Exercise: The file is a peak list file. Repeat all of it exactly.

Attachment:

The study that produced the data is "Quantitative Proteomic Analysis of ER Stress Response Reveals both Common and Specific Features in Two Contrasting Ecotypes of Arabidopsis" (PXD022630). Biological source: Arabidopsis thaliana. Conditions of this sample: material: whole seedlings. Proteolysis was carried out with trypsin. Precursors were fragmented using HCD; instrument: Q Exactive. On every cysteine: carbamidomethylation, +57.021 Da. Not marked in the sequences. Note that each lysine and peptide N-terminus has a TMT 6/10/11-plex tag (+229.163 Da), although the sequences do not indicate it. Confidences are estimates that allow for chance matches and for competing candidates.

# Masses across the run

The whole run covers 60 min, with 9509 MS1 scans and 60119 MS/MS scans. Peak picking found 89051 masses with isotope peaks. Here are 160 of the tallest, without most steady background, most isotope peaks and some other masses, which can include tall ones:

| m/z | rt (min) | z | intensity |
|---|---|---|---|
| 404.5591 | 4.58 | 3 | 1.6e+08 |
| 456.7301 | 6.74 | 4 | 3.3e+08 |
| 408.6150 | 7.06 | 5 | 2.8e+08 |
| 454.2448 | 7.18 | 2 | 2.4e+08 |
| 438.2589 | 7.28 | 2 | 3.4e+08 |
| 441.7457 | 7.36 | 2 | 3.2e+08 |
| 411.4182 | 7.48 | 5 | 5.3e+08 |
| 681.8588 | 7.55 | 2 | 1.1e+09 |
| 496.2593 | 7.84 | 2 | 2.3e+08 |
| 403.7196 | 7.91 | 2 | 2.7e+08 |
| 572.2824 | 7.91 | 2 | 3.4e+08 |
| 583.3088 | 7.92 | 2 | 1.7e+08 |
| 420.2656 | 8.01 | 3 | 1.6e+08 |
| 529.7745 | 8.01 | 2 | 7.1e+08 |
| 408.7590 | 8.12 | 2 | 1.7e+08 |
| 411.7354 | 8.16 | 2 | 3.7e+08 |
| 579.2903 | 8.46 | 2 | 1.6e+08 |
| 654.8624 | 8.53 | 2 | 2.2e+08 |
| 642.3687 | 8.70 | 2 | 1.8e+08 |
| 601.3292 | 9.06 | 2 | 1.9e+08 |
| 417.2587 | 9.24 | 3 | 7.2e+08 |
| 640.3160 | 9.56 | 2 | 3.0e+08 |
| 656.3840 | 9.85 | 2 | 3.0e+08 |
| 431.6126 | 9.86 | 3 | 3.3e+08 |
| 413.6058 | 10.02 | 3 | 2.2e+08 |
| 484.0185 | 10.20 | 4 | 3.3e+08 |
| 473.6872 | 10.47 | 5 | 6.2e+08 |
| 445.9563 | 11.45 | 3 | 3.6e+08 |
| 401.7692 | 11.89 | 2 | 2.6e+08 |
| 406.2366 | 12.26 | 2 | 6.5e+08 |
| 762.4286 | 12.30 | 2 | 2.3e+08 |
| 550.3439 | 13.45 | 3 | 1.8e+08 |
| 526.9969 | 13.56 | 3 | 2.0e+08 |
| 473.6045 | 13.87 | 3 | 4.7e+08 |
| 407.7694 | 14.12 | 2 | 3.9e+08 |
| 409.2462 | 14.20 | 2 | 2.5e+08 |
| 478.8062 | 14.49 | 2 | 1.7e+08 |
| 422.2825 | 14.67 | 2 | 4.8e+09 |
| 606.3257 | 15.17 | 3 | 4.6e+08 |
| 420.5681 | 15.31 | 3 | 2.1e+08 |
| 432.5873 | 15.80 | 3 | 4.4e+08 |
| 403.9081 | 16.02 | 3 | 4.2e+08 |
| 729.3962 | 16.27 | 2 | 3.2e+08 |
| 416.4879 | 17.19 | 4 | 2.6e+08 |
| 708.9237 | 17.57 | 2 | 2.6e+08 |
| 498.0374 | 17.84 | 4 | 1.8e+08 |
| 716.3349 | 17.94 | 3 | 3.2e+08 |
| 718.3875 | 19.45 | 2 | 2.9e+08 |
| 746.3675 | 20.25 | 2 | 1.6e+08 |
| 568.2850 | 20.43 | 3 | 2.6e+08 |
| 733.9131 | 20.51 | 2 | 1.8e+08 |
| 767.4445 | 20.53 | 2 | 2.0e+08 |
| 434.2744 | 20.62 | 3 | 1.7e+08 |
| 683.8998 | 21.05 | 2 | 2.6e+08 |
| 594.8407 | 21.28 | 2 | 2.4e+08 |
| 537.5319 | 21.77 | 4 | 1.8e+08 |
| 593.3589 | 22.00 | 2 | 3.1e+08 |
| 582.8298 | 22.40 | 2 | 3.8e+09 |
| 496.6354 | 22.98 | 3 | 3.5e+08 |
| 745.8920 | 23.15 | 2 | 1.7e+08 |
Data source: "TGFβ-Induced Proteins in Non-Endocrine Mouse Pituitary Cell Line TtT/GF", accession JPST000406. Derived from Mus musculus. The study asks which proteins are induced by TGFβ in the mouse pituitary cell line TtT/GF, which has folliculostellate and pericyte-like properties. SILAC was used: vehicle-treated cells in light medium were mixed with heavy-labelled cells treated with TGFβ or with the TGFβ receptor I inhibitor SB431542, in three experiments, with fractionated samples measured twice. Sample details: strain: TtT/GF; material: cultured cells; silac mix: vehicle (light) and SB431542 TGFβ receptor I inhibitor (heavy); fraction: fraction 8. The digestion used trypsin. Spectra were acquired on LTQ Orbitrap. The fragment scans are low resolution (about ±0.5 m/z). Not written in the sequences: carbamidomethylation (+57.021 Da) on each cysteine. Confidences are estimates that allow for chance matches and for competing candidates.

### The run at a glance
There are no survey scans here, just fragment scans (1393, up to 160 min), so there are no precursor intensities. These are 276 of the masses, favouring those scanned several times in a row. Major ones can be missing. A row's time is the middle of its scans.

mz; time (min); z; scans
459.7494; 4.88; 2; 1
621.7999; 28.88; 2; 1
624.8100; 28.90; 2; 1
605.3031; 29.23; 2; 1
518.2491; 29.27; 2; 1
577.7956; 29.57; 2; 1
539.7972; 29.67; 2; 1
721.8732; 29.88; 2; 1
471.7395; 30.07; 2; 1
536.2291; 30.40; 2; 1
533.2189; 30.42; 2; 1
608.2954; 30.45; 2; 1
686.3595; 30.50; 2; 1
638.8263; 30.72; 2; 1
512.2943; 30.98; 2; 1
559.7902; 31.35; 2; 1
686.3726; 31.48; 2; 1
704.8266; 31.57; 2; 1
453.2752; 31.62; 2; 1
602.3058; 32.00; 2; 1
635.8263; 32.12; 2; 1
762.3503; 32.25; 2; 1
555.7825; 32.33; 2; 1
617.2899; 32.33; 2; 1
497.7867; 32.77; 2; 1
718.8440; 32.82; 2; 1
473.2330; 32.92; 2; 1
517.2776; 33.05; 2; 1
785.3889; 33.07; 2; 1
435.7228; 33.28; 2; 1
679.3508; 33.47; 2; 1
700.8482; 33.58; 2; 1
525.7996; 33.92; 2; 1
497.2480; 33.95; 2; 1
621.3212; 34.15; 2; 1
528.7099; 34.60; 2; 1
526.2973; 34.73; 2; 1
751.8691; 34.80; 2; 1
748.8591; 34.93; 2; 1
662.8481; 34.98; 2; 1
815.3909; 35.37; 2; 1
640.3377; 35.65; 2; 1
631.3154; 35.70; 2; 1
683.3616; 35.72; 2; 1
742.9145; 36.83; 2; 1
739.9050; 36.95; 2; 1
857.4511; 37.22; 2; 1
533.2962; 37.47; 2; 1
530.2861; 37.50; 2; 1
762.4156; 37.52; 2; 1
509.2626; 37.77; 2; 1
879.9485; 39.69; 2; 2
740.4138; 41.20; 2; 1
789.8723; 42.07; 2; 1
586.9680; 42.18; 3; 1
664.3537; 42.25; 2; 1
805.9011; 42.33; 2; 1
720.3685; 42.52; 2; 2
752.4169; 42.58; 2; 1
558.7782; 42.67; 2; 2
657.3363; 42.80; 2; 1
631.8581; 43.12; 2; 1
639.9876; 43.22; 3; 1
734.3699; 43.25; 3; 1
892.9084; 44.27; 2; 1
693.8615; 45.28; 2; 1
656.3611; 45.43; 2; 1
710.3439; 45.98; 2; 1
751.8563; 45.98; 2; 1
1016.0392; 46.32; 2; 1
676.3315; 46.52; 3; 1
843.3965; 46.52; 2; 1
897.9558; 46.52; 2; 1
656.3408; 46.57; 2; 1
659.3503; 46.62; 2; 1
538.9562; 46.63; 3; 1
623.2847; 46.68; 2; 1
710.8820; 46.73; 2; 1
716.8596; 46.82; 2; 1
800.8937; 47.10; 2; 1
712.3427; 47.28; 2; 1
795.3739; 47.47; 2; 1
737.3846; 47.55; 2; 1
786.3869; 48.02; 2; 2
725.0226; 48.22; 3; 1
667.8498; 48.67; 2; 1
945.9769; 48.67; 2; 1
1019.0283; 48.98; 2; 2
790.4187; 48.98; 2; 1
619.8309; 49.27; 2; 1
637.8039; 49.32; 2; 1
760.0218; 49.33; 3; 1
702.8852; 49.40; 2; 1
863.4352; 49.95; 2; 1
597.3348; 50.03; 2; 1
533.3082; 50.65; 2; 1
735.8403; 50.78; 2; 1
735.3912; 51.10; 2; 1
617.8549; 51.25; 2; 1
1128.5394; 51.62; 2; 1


The study that produced the data is "Quantitative Proteomic Analysis of ER Stress Response Reveals both Common and Specific Features in Two Contrasting Ecotypes of Arabidopsis" (PXD022630). Biological source: Arabidopsis thaliana. Conditions of this sample: material: whole seedlings. Proteolysis was carried out with trypsin. Precursors were fragmented using HCD; instrument: Q Exactive. On every cysteine: carbamidomethylation, +57.021 Da. Not marked in the sequences. Note that each lysine and peptide N-terminus has a TMT 6/10/11-plex tag (+229.163 Da), although the sequences do not indicate it. Confidences are estimates that allow for chance matches and for competing candidates.

# Masses across the run

The whole run covers 60 min, with 9509 MS1 scans and 60119 MS/MS scans. Peak picking found 89051 masses with isotope peaks. Here are 160 of the tallest, without most steady background, most isotope peaks and some other masses, which can include tall ones:

| m/z | rt (min) | z | intensity |
|---|---|---|---|
| 404.5591 | 4.58 | 3 | 1.6e+08 |
| 456.7301 | 6.74 | 4 | 3.3e+08 |
| 408.6150 | 7.06 | 5 | 2.8e+08 |
| 454.2448 | 7.18 | 2 | 2.4e+08 |
| 438.2589 | 7.28 | 2 | 3.4e+08 |
| 441.7457 | 7.36 | 2 | 3.2e+08 |
| 411.4182 | 7.48 | 5 | 5.3e+08 |
| 681.8588 | 7.55 | 2 | 1.1e+09 |
| 496.2593 | 7.84 | 2 | 2.3e+08 |
| 403.7196 | 7.91 | 2 | 2.7e+08 |
| 572.2824 | 7.91 | 2 | 3.4e+08 |
| 583.3088 | 7.92 | 2 | 1.7e+08 |
| 420.2656 | 8.01 | 3 | 1.6e+08 |
| 529.7745 | 8.01 | 2 | 7.1e+08 |
| 408.7590 | 8.12 | 2 | 1.7e+08 |
| 411.7354 | 8.16 | 2 | 3.7e+08 |
| 579.2903 | 8.46 | 2 | 1.6e+08 |
| 654.8624 | 8.53 | 2 | 2.2e+08 |
| 642.3687 | 8.70 | 2 | 1.8e+08 |
| 601.3292 | 9.06 | 2 | 1.9e+08 |
| 417.2587 | 9.24 | 3 | 7.2e+08 |
| 640.3160 | 9.56 | 2 | 3.0e+08 |
| 656.3840 | 9.85 | 2 | 3.0e+08 |
| 431.6126 | 9.86 | 3 | 3.3e+08 |
| 413.6058 | 10.02 | 3 | 2.2e+08 |
| 484.0185 | 10.20 | 4 | 3.3e+08 |
| 473.6872 | 10.47 | 5 | 6.2e+08 |
| 445.9563 | 11.45 | 3 | 3.6e+08 |
| 401.7692 | 11.89 | 2 | 2.6e+08 |
| 406.2366 | 12.26 | 2 | 6.5e+08 |
| 762.4286 | 12.30 | 2 | 2.3e+08 |
| 550.3439 | 13.45 | 3 | 1.8e+08 |
| 526.9969 | 13.56 | 3 | 2.0e+08 |
| 473.6045 | 13.87 | 3 | 4.7e+08 |
| 407.7694 | 14.12 | 2 | 3.9e+08 |
| 409.2462 | 14.20 | 2 | 2.5e+08 |
| 478.8062 | 14.49 | 2 | 1.7e+08 |
| 422.2825 | 14.67 | 2 | 4.8e+09 |
| 606.3257 | 15.17 | 3 | 4.6e+08 |
| 420.5681 | 15.31 | 3 | 2.1e+08 |
| 432.5873 | 15.80 | 3 | 4.4e+08 |
| 403.9081 | 16.02 | 3 | 4.2e+08 |
| 729.3962 | 16.27 | 2 | 3.2e+08 |
| 416.4879 | 17.19 | 4 | 2.6e+08 |
| 708.9237 | 17.57 | 2 | 2.6e+08 |
| 498.0374 | 17.84 | 4 | 1.8e+08 |
| 716.3349 | 17.94 | 3 | 3.2e+08 |
| 718.3875 | 19.45 | 2 | 2.9e+08 |
| 746.3675 | 20.25 | 2 | 1.6e+08 |
| 568.2850 | 20.43 | 3 | 2.6e+08 |
| 733.9131 | 20.51 | 2 | 1.8e+08 |
| 767.4445 | 20.53 | 2 | 2.0e+08 |
| 434.2744 | 20.62 | 3 | 1.7e+08 |
| 683.8998 | 21.05 | 2 | 2.6e+08 |
| 594.8407 | 21.28 | 2 | 2.4e+08 |
| 537.5319 | 21.77 | 4 | 1.8e+08 |
| 593.3589 | 22.00 | 2 | 3.1e+08 |
| 582.8298 | 22.40 | 2 | 3.8e+09 |
| 496.6354 | 22.98 | 3 | 3.5e+08 |
| 745.8920 | 23.15 | 2 | 1.7e+08 |
Data source: "TGFβ-Induced Proteins in Non-Endocrine Mouse Pituitary Cell Line TtT/GF", accession JPST000406. Derived from Mus musculus. The study asks which proteins are induced by TGFβ in the mouse pituitary cell line TtT/GF, which has folliculostellate and pericyte-like properties. SILAC was used: vehicle-treated cells in light medium were mixed with heavy-labelled cells treated with TGFβ or with the TGFβ receptor I inhibitor SB431542, in three experiments, with fractionated samples measured twice. Sample details: strain: TtT/GF; material: cultured cells; silac mix: vehicle (light) and SB431542 TGFβ receptor I inhibitor (heavy); fraction: fraction 8. The digestion used trypsin. Spectra were acquired on LTQ Orbitrap. The fragment scans are low resolution (about ±0.5 m/z). Not written in the sequences: carbamidomethylation (+57.021 Da) on each cysteine. Confidences are estimates that allow for chance matches and for competing candidates.

### The run at a glance
There are no survey scans here, just fragment scans (1393, up to 160 min), so there are no precursor intensities. These are 276 of the masses, favouring those scanned several times in a row. Major ones can be missing. A row's time is the middle of its scans.

mz; time (min); z; scans
459.7494; 4.88; 2; 1
621.7999; 28.88; 2; 1
624.8100; 28.90; 2; 1
605.3031; 29.23; 2; 1
518.2491; 29.27; 2; 1
577.7956; 29.57; 2; 1
539.7972; 29.67; 2; 1
721.8732; 29.88; 2; 1
471.7395; 30.07; 2; 1
536.2291; 30.40; 2; 1
533.2189; 30.42; 2; 1
608.2954; 30.45; 2; 1
686.3595; 30.50; 2; 1
638.8263; 30.72; 2; 1
512.2943; 30.98; 2; 1
559.7902; 31.35; 2; 1
686.3726; 31.48; 2; 1
704.8266; 31.57; 2; 1
453.2752; 31.62; 2; 1
602.3058; 32.00; 2; 1
635.8263; 32.12; 2; 1
762.3503; 32.25; 2; 1
555.7825; 32.33; 2; 1
617.2899; 32.33; 2; 1
497.7867; 32.77; 2; 1
718.8440; 32.82; 2; 1
473.2330; 32.92; 2; 1
517.2776; 33.05; 2; 1
785.3889; 33.07; 2; 1
435.7228; 33.28; 2; 1
679.3508; 33.47; 2; 1
700.8482; 33.58; 2; 1
525.7996; 33.92; 2; 1
497.2480; 33.95; 2; 1
621.3212; 34.15; 2; 1
528.7099; 34.60; 2; 1
526.2973; 34.73; 2; 1
751.8691; 34.80; 2; 1
748.8591; 34.93; 2; 1
662.8481; 34.98; 2; 1
815.3909; 35.37; 2; 1
640.3377; 35.65; 2; 1
631.3154; 35.70; 2; 1
683.3616; 35.72; 2; 1
742.9145; 36.83; 2; 1
739.9050; 36.95; 2; 1
857.4511; 37.22; 2; 1
533.2962; 37.47; 2; 1
530.2861; 37.50; 2; 1
762.4156; 37.52; 2; 1
509.2626; 37.77; 2; 1
879.9485; 39.69; 2; 2
740.4138; 41.20; 2; 1
789.8723; 42.07; 2; 1
586.9680; 42.18; 3; 1
664.3537; 42.25; 2; 1
805.9011; 42.33; 2; 1
720.3685; 42.52; 2; 2
752.4169; 42.58; 2; 1
558.7782; 42.67; 2; 2
657.3363; 42.80; 2; 1
631.8581; 43.12; 2; 1
639.9876; 43.22; 3; 1
734.3699; 43.25; 3; 1
892.9084; 44.27; 2; 1
693.8615; 45.28; 2; 1
656.3611; 45.43; 2; 1
710.3439; 45.98; 2; 1
751.8563; 45.98; 2; 1
1016.0392; 46.32; 2; 1
676.3315; 46.52; 3; 1
843.3965; 46.52; 2; 1
897.9558; 46.52; 2; 1
656.3408; 46.57; 2; 1
659.3503; 46.62; 2; 1
538.9562; 46.63; 3; 1
623.2847; 46.68; 2; 1
710.8820; 46.73; 2; 1
716.8596; 46.82; 2; 1
800.8937; 47.10; 2; 1
712.3427; 47.28; 2; 1
795.3739; 47.47; 2; 1
737.3846; 47.55; 2; 1
786.3869; 48.02; 2; 2
725.0226; 48.22; 3; 1
667.8498; 48.67; 2; 1
945.9769; 48.67; 2; 1
1019.0283; 48.98; 2; 2
790.4187; 48.98; 2; 1
619.8309; 49.27; 2; 1
637.8039; 49.32; 2; 1
760.0218; 49.33; 3; 1
702.8852; 49.40; 2; 1
863.4352; 49.95; 2; 1
597.3348; 50.03; 2; 1
533.3082; 50.65; 2; 1
735.8403; 50.78; 2; 1
735.3912; 51.10; 2; 1
617.8549; 51.25; 2; 1
1128.5394; 51.62; 2; 1